added 5/20/2002 by Raymond Desadier
There comes a time when, from no fault of your own, you have to move on. In the classic film Shane, Alan Ladd knew when it was his time, and he climbed on his horse and rode on. Today there is another Shane approaching a similar crossroads.

Shane Reynolds has been in the Astros organization since June of 1989. It is the only major league organization he has been affiliated with. He was part of four division champions, the fourth of which was clinched with his 100th career win.

During his tenure with the organization, several high caliber pitchers have come and gone and through it all, Shane remains. However, as Shane approaches the backside of thirty and a decade of Major League service time, one must wonder if his time to move on has come. This move may not necessarily mean retirement, and I would hate for it to mean him wearing a cap void of a star, but what it may lead to is a spot beyond the right center field fence. Yes, the Bullpen. With Billy and Ducky and the Boys.

Let’s face it, the future of the Astros’ rotation is Roy Oswalt, Wade Miller, Carlos Hernandez and Tim Redding. With their ability, and with Shane’s injuries seemingly affecting him, that leaves only a fifth spot available. An established veteran like Reynolds carries too high a price tag for a fifth starter, especially with prospects like Rodrigo Rosario and Jeriome Robertson knocking on the door.

The Astros brass soon has to make a decision as to who will be replaced when Wade Miller returns from the disabled list. One likely candidate is Dave Mlicki, who will only be around until the end of this season. What happens when this situation happens again with Rosario, Robertson or some other young phenom?

Shane Reynolds is the epitome of the Astros organization – a loyal, hard working good ole boy. Only two current players have been with the team longer (Craig Biggio, Jeff Bagwell). One would hate to see such a relationship end on a bad note like many long time Astros before him (Nolan Ryan, Jose Cruz, Alan Ashby).

Unless Shane were to do the unthinkable, taking a pay cut so huge that the God-forsaken Players Union would disown him, his career as an Astros starter will not last beyond next season, should it even reach that far (the team has an option for 2003). This leaves only one alternative – middle relief. And why not? Shane is a smart and durable pitcher. He has everything it takes to fill such a role and with good middle relievers so hard to come by he would be playing as big as if not bigger role as a starter.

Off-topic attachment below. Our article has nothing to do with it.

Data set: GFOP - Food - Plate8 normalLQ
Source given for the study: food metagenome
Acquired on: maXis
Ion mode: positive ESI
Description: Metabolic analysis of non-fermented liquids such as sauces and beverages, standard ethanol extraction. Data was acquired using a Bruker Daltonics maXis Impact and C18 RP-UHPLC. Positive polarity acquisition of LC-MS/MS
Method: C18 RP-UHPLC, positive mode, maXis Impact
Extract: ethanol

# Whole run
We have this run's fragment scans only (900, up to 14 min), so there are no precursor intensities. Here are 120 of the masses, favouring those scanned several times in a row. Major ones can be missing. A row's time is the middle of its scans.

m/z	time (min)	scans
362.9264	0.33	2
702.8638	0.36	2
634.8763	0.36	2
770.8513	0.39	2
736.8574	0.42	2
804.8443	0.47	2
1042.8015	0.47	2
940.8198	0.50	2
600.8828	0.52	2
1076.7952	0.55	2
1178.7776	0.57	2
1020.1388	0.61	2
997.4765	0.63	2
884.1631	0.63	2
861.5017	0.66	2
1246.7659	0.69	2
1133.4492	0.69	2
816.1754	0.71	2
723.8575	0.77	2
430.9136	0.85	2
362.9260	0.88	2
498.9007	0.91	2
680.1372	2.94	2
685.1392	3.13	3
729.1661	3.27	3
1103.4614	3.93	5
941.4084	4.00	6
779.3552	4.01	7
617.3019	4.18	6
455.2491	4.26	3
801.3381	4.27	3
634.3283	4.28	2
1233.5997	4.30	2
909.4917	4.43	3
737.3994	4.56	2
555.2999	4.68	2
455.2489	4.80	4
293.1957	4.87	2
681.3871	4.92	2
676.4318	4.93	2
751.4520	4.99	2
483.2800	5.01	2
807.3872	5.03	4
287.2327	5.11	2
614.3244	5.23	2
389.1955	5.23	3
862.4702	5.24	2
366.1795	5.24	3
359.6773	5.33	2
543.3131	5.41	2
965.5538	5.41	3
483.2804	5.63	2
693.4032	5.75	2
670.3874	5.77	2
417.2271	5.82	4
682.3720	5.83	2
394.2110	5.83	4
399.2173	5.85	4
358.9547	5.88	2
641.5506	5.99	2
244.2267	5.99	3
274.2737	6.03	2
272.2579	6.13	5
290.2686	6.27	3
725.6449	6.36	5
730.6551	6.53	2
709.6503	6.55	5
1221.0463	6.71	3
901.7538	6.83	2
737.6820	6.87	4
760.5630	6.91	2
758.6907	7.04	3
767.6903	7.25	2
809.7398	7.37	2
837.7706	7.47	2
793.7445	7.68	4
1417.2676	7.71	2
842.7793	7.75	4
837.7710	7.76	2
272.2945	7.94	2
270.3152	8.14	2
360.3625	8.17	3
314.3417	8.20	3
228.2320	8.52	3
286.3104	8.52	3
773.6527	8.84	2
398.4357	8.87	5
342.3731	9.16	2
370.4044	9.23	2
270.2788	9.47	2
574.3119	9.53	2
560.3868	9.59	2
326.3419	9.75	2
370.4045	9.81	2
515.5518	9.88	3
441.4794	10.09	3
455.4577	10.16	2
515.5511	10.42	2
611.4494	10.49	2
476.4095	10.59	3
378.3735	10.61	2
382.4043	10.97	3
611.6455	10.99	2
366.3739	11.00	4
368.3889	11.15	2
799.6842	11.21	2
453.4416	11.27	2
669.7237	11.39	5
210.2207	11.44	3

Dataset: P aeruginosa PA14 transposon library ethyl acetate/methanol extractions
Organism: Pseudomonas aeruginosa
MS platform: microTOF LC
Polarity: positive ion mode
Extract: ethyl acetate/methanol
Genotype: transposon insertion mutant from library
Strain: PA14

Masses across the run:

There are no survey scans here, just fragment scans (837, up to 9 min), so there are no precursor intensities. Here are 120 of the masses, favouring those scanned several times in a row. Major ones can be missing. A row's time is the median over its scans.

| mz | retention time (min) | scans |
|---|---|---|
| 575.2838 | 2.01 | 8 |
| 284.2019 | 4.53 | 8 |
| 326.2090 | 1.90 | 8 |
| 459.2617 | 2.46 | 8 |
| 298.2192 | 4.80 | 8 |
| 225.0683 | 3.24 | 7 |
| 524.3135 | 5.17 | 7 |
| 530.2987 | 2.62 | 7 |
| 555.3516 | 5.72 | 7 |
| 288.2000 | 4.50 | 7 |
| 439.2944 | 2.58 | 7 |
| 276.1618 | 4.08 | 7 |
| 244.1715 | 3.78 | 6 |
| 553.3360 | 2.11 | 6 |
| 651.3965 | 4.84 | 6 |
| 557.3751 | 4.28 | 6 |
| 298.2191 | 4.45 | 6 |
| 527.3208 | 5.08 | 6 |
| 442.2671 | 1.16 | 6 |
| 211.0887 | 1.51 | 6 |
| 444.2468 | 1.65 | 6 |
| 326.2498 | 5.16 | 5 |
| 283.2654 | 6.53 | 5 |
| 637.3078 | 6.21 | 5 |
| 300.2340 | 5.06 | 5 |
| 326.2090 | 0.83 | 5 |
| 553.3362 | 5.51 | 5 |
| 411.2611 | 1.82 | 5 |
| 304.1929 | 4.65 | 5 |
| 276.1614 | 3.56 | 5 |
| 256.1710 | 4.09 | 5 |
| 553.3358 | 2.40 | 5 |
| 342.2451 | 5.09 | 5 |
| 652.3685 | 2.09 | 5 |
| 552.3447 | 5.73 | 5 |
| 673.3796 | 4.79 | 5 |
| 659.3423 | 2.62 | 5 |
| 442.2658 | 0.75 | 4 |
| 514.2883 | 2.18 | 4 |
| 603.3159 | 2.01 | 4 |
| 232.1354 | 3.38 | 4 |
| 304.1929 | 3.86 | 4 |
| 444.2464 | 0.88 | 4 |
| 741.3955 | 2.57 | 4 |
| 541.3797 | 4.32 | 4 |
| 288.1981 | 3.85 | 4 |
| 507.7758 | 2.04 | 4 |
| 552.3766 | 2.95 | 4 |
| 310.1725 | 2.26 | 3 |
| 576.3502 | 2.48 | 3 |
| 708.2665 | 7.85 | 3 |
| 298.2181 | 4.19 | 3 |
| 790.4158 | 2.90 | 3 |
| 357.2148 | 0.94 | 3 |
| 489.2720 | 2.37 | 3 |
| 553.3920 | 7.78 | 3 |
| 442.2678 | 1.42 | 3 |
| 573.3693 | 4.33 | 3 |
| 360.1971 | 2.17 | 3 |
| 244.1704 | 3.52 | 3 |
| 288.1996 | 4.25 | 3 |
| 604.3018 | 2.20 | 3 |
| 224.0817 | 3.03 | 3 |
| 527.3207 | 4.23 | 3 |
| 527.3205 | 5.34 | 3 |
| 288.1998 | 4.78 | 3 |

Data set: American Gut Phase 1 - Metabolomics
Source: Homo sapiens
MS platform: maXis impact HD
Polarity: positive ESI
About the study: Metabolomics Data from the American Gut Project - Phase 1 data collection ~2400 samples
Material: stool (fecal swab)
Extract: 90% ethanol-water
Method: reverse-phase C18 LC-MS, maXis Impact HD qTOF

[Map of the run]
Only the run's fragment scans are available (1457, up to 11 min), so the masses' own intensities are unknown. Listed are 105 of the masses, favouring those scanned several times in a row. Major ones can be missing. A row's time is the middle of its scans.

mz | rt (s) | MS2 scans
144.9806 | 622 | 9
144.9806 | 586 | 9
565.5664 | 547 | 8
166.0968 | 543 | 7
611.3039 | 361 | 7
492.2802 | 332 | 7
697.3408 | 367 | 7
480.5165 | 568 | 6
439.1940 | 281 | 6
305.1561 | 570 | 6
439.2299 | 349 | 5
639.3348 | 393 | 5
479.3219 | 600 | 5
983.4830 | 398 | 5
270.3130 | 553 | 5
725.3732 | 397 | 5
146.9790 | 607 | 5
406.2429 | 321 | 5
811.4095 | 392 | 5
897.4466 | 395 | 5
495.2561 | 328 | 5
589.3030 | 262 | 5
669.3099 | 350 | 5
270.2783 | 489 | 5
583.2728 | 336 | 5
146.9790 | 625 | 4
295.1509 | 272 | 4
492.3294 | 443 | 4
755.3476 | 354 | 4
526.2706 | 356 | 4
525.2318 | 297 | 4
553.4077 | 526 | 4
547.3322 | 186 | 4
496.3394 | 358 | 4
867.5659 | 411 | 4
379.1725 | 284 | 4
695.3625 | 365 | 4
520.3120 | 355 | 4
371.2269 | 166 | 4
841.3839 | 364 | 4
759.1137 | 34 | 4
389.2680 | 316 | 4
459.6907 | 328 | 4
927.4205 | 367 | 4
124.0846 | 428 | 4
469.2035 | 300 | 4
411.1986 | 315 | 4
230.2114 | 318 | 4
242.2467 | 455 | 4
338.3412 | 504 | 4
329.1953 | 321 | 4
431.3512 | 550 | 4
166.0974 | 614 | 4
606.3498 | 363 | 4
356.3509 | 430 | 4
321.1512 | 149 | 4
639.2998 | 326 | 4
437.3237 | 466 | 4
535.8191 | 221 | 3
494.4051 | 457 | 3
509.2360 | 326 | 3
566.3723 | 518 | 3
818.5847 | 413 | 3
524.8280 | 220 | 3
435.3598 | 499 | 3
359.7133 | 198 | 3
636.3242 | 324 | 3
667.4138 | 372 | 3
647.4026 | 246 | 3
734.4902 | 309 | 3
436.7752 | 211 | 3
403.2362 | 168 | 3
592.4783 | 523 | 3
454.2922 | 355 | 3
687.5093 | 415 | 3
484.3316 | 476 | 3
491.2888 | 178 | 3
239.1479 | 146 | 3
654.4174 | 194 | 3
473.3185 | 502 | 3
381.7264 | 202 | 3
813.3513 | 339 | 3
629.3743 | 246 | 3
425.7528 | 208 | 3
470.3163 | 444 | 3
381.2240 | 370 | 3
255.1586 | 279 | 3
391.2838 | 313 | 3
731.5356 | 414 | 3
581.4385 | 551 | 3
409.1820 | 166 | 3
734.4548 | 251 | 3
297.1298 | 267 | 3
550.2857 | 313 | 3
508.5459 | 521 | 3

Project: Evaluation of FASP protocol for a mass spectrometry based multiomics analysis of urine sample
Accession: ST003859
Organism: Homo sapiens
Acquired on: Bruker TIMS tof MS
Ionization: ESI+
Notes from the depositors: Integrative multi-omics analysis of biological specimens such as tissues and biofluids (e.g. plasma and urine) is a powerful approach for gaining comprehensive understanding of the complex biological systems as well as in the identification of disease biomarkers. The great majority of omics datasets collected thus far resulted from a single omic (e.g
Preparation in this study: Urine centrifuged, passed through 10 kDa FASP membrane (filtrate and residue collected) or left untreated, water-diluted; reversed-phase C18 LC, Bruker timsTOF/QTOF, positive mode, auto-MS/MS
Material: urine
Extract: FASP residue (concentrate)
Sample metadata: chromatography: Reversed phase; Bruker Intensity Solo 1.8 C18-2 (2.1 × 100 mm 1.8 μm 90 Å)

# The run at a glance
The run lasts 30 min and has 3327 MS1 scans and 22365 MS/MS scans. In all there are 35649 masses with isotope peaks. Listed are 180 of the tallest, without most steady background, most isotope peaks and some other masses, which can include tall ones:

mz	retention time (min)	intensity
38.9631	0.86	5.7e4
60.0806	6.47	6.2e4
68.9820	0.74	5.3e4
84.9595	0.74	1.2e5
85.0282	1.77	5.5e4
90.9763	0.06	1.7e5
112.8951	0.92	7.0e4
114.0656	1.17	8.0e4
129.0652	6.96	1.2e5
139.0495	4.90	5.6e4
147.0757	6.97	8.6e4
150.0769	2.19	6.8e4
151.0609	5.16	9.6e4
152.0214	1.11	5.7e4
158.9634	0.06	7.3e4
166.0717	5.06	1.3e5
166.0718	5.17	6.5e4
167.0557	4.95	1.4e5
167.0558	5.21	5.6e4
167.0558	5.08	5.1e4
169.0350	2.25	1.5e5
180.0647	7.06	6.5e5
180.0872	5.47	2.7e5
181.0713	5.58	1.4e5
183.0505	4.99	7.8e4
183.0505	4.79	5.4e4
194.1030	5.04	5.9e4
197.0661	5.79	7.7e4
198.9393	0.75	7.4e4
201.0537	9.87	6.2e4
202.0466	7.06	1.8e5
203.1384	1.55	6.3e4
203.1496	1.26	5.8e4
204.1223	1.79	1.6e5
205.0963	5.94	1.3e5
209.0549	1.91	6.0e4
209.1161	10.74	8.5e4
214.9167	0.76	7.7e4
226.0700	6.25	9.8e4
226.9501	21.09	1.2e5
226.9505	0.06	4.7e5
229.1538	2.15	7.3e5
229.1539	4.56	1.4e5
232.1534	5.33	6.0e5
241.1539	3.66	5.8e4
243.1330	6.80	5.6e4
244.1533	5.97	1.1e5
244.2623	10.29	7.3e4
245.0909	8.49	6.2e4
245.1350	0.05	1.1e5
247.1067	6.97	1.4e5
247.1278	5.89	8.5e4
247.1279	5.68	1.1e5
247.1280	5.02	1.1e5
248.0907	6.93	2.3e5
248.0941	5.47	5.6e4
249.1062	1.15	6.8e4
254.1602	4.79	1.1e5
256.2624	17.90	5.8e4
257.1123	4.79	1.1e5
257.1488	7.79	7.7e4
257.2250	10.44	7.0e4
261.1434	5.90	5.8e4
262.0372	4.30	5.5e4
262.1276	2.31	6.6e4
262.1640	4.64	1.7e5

It pains me to think of Shane as that wounded gunfighter riding off into the sunset. I only hope he does the noble thing, and maybe the time has come for such nobility.

Handling Pitchers

Much has been said of the quick hook of Jimy Williams, and I tend to agree with most every word. However, one positive aspect of Williams' handling of the bullpen has been overlooked. In Larry Dierker's regime, he was known for not only letting starters work out their problems but relievers as well. If a reliever had a bad outing, 2 to 3 games later he was thrust back into a pressure situation, much to the chagrin of the Astros' faithful.

Williams has done the contrary - pitchers who pitch poorly have been limited to low risk roles. For example, T.J. Mathews was an absolute joke during spring training. His first few appearances were in games where if his struggles continued, they would not cost the game. It was not until he proved he had worked out his problems that he got a chance at a pressure situation. The same strategy was used with Nelson Cruz who is currently working on borrowed time.

So, contrary to popular belief, Jimy Williams is not doing everything wrong.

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